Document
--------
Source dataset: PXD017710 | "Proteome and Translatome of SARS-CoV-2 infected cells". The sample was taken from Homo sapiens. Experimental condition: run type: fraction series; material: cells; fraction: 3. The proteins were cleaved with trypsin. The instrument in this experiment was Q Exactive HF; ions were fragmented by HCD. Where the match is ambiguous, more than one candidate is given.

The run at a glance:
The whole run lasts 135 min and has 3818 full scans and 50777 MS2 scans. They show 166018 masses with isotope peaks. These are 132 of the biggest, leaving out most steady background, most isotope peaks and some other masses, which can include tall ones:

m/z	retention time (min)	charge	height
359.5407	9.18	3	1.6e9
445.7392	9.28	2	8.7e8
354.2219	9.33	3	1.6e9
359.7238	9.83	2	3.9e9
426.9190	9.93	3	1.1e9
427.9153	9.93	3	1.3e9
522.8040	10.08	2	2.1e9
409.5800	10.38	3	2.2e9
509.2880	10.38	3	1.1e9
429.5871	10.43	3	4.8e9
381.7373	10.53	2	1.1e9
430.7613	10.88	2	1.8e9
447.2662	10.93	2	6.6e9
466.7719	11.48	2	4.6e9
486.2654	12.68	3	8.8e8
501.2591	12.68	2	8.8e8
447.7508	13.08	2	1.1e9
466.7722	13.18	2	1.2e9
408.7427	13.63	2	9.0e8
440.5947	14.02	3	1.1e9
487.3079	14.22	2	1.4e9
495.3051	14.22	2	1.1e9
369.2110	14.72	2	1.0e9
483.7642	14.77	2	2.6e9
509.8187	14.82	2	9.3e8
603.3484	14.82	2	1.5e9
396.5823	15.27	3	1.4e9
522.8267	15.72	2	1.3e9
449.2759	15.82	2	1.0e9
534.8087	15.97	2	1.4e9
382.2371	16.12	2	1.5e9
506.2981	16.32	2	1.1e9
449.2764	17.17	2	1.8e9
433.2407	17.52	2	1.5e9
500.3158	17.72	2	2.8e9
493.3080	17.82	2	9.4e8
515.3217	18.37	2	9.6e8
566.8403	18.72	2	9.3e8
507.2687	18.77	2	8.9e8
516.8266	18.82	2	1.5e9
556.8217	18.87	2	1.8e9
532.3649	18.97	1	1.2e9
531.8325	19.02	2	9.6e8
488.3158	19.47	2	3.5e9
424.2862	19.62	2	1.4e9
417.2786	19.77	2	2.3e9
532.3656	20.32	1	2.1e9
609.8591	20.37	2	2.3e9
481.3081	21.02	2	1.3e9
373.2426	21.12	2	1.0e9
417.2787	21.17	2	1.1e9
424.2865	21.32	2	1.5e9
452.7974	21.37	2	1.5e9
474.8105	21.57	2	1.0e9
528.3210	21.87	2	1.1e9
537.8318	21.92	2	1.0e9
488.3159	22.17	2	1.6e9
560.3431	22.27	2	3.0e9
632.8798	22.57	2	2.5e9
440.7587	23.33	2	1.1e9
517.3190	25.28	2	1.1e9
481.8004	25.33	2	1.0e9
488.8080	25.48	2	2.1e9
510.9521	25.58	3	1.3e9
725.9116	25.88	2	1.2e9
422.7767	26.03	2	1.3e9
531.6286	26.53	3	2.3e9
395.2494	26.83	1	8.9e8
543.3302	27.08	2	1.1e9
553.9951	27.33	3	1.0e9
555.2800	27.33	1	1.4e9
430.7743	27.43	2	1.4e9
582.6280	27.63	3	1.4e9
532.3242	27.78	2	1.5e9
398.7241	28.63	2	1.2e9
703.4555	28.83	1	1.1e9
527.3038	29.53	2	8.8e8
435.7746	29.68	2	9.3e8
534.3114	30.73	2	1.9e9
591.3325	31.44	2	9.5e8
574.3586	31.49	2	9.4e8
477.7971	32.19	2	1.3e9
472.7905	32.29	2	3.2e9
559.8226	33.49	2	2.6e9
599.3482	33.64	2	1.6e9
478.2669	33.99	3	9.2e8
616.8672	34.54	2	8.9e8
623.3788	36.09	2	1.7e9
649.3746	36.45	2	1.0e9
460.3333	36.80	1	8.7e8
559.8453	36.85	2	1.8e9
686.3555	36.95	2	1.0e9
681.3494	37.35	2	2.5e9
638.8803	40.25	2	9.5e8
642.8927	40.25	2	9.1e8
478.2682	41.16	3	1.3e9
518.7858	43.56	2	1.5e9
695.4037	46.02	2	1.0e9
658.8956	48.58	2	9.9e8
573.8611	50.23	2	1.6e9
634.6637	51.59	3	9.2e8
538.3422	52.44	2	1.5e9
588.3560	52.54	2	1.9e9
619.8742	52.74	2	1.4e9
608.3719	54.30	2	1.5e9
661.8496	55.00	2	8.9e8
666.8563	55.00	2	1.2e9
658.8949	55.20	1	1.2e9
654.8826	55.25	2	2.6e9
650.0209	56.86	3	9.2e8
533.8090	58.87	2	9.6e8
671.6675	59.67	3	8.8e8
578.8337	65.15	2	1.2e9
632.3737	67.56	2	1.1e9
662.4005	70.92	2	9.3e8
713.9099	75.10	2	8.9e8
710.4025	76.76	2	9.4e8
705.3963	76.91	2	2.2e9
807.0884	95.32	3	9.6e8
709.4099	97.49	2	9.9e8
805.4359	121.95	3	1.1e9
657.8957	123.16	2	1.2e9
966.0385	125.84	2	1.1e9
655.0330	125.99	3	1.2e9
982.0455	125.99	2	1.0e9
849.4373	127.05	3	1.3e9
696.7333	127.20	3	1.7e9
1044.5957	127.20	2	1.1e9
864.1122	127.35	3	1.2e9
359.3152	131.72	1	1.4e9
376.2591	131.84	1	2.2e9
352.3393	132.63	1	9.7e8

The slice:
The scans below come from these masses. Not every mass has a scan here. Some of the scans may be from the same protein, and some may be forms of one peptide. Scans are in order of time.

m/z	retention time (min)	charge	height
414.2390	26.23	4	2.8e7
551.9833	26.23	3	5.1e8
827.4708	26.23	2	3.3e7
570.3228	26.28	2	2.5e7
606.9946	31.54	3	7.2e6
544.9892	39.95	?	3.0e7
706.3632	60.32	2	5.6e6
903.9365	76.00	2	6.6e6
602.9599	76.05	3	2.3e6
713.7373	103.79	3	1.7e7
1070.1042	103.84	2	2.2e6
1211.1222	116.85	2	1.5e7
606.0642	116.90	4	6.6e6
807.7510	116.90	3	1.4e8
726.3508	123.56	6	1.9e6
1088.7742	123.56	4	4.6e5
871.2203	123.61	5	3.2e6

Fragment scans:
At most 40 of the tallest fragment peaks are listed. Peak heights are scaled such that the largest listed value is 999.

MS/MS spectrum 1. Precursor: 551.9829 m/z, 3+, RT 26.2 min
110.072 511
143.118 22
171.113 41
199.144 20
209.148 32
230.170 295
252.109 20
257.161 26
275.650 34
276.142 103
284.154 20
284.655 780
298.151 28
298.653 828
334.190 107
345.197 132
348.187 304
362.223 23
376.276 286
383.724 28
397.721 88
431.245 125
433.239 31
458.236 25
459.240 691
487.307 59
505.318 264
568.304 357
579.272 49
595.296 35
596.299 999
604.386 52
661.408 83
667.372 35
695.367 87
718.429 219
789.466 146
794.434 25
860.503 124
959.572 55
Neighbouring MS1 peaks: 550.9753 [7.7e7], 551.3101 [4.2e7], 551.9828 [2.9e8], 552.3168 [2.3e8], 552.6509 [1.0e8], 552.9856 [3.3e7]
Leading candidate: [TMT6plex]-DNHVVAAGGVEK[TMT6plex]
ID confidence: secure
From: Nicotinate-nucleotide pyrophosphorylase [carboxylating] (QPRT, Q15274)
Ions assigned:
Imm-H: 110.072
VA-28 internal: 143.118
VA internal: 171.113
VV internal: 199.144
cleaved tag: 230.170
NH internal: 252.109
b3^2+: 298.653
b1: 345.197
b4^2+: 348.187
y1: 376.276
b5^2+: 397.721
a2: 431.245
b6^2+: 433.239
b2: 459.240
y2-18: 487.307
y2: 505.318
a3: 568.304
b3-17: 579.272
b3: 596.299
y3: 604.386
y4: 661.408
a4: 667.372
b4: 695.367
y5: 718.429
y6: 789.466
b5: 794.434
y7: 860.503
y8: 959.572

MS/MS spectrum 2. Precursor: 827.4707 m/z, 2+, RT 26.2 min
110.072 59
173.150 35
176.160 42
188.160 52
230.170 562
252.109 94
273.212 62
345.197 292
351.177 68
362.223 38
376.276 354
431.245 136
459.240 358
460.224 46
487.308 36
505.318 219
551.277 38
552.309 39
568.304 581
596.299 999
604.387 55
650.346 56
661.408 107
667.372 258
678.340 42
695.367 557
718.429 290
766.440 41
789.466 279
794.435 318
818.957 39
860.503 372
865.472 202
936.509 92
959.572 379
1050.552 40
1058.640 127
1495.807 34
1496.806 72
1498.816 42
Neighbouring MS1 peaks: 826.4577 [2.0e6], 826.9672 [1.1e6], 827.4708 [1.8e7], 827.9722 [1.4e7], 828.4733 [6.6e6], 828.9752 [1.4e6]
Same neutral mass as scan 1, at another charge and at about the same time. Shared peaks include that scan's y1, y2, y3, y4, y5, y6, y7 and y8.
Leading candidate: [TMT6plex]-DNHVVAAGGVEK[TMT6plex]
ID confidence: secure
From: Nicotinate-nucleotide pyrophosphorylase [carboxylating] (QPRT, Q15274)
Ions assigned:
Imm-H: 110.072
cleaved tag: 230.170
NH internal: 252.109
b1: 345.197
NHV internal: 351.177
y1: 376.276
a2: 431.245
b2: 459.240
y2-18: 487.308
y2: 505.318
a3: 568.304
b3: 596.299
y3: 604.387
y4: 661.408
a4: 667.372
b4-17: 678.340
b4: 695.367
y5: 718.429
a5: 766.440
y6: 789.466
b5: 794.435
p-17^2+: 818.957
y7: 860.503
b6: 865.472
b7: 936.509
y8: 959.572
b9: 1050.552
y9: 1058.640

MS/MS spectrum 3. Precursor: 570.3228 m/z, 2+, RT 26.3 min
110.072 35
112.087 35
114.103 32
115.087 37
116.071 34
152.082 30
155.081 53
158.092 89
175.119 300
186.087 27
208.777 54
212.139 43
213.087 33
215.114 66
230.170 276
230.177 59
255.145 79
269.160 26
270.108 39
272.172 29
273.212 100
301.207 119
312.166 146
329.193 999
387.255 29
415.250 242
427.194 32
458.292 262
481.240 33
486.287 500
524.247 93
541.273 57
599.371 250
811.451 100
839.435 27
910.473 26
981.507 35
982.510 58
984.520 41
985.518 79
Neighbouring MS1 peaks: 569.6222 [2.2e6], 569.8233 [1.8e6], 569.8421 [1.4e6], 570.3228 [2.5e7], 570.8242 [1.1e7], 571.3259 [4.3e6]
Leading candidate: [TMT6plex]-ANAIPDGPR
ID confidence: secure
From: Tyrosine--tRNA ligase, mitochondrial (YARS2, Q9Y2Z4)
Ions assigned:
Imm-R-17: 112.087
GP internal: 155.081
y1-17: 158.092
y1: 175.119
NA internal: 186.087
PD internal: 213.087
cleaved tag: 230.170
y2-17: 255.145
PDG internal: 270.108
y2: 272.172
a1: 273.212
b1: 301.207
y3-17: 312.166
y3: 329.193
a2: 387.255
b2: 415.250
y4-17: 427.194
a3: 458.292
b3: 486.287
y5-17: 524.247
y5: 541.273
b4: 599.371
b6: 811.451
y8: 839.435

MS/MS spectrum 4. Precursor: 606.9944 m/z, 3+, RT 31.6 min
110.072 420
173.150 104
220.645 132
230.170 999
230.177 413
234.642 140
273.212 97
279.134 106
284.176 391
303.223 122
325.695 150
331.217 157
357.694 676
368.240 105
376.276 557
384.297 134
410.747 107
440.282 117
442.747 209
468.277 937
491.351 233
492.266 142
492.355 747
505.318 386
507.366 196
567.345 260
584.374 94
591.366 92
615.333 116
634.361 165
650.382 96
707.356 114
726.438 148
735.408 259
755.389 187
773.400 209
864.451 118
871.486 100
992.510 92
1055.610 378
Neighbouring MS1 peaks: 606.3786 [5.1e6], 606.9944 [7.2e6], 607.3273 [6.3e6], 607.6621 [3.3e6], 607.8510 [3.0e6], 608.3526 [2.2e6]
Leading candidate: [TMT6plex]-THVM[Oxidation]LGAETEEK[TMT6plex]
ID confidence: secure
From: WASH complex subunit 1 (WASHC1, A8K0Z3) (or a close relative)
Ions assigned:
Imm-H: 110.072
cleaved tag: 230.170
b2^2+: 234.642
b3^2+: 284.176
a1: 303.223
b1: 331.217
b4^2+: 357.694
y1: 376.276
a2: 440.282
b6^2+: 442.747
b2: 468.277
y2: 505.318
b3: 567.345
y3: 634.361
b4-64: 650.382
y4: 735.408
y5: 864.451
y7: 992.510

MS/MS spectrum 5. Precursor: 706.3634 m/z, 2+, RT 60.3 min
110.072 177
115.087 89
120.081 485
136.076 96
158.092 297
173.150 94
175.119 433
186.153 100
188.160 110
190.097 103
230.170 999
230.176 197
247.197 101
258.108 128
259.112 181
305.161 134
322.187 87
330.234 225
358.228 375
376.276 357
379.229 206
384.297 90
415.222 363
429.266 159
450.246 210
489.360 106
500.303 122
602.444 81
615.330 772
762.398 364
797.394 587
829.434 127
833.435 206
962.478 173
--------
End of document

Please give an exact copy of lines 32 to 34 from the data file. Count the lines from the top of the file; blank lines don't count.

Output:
522.8267	15.72	2	1.3e9
449.2759	15.82	2	1.0e9
534.8087	15.97	2	1.4e9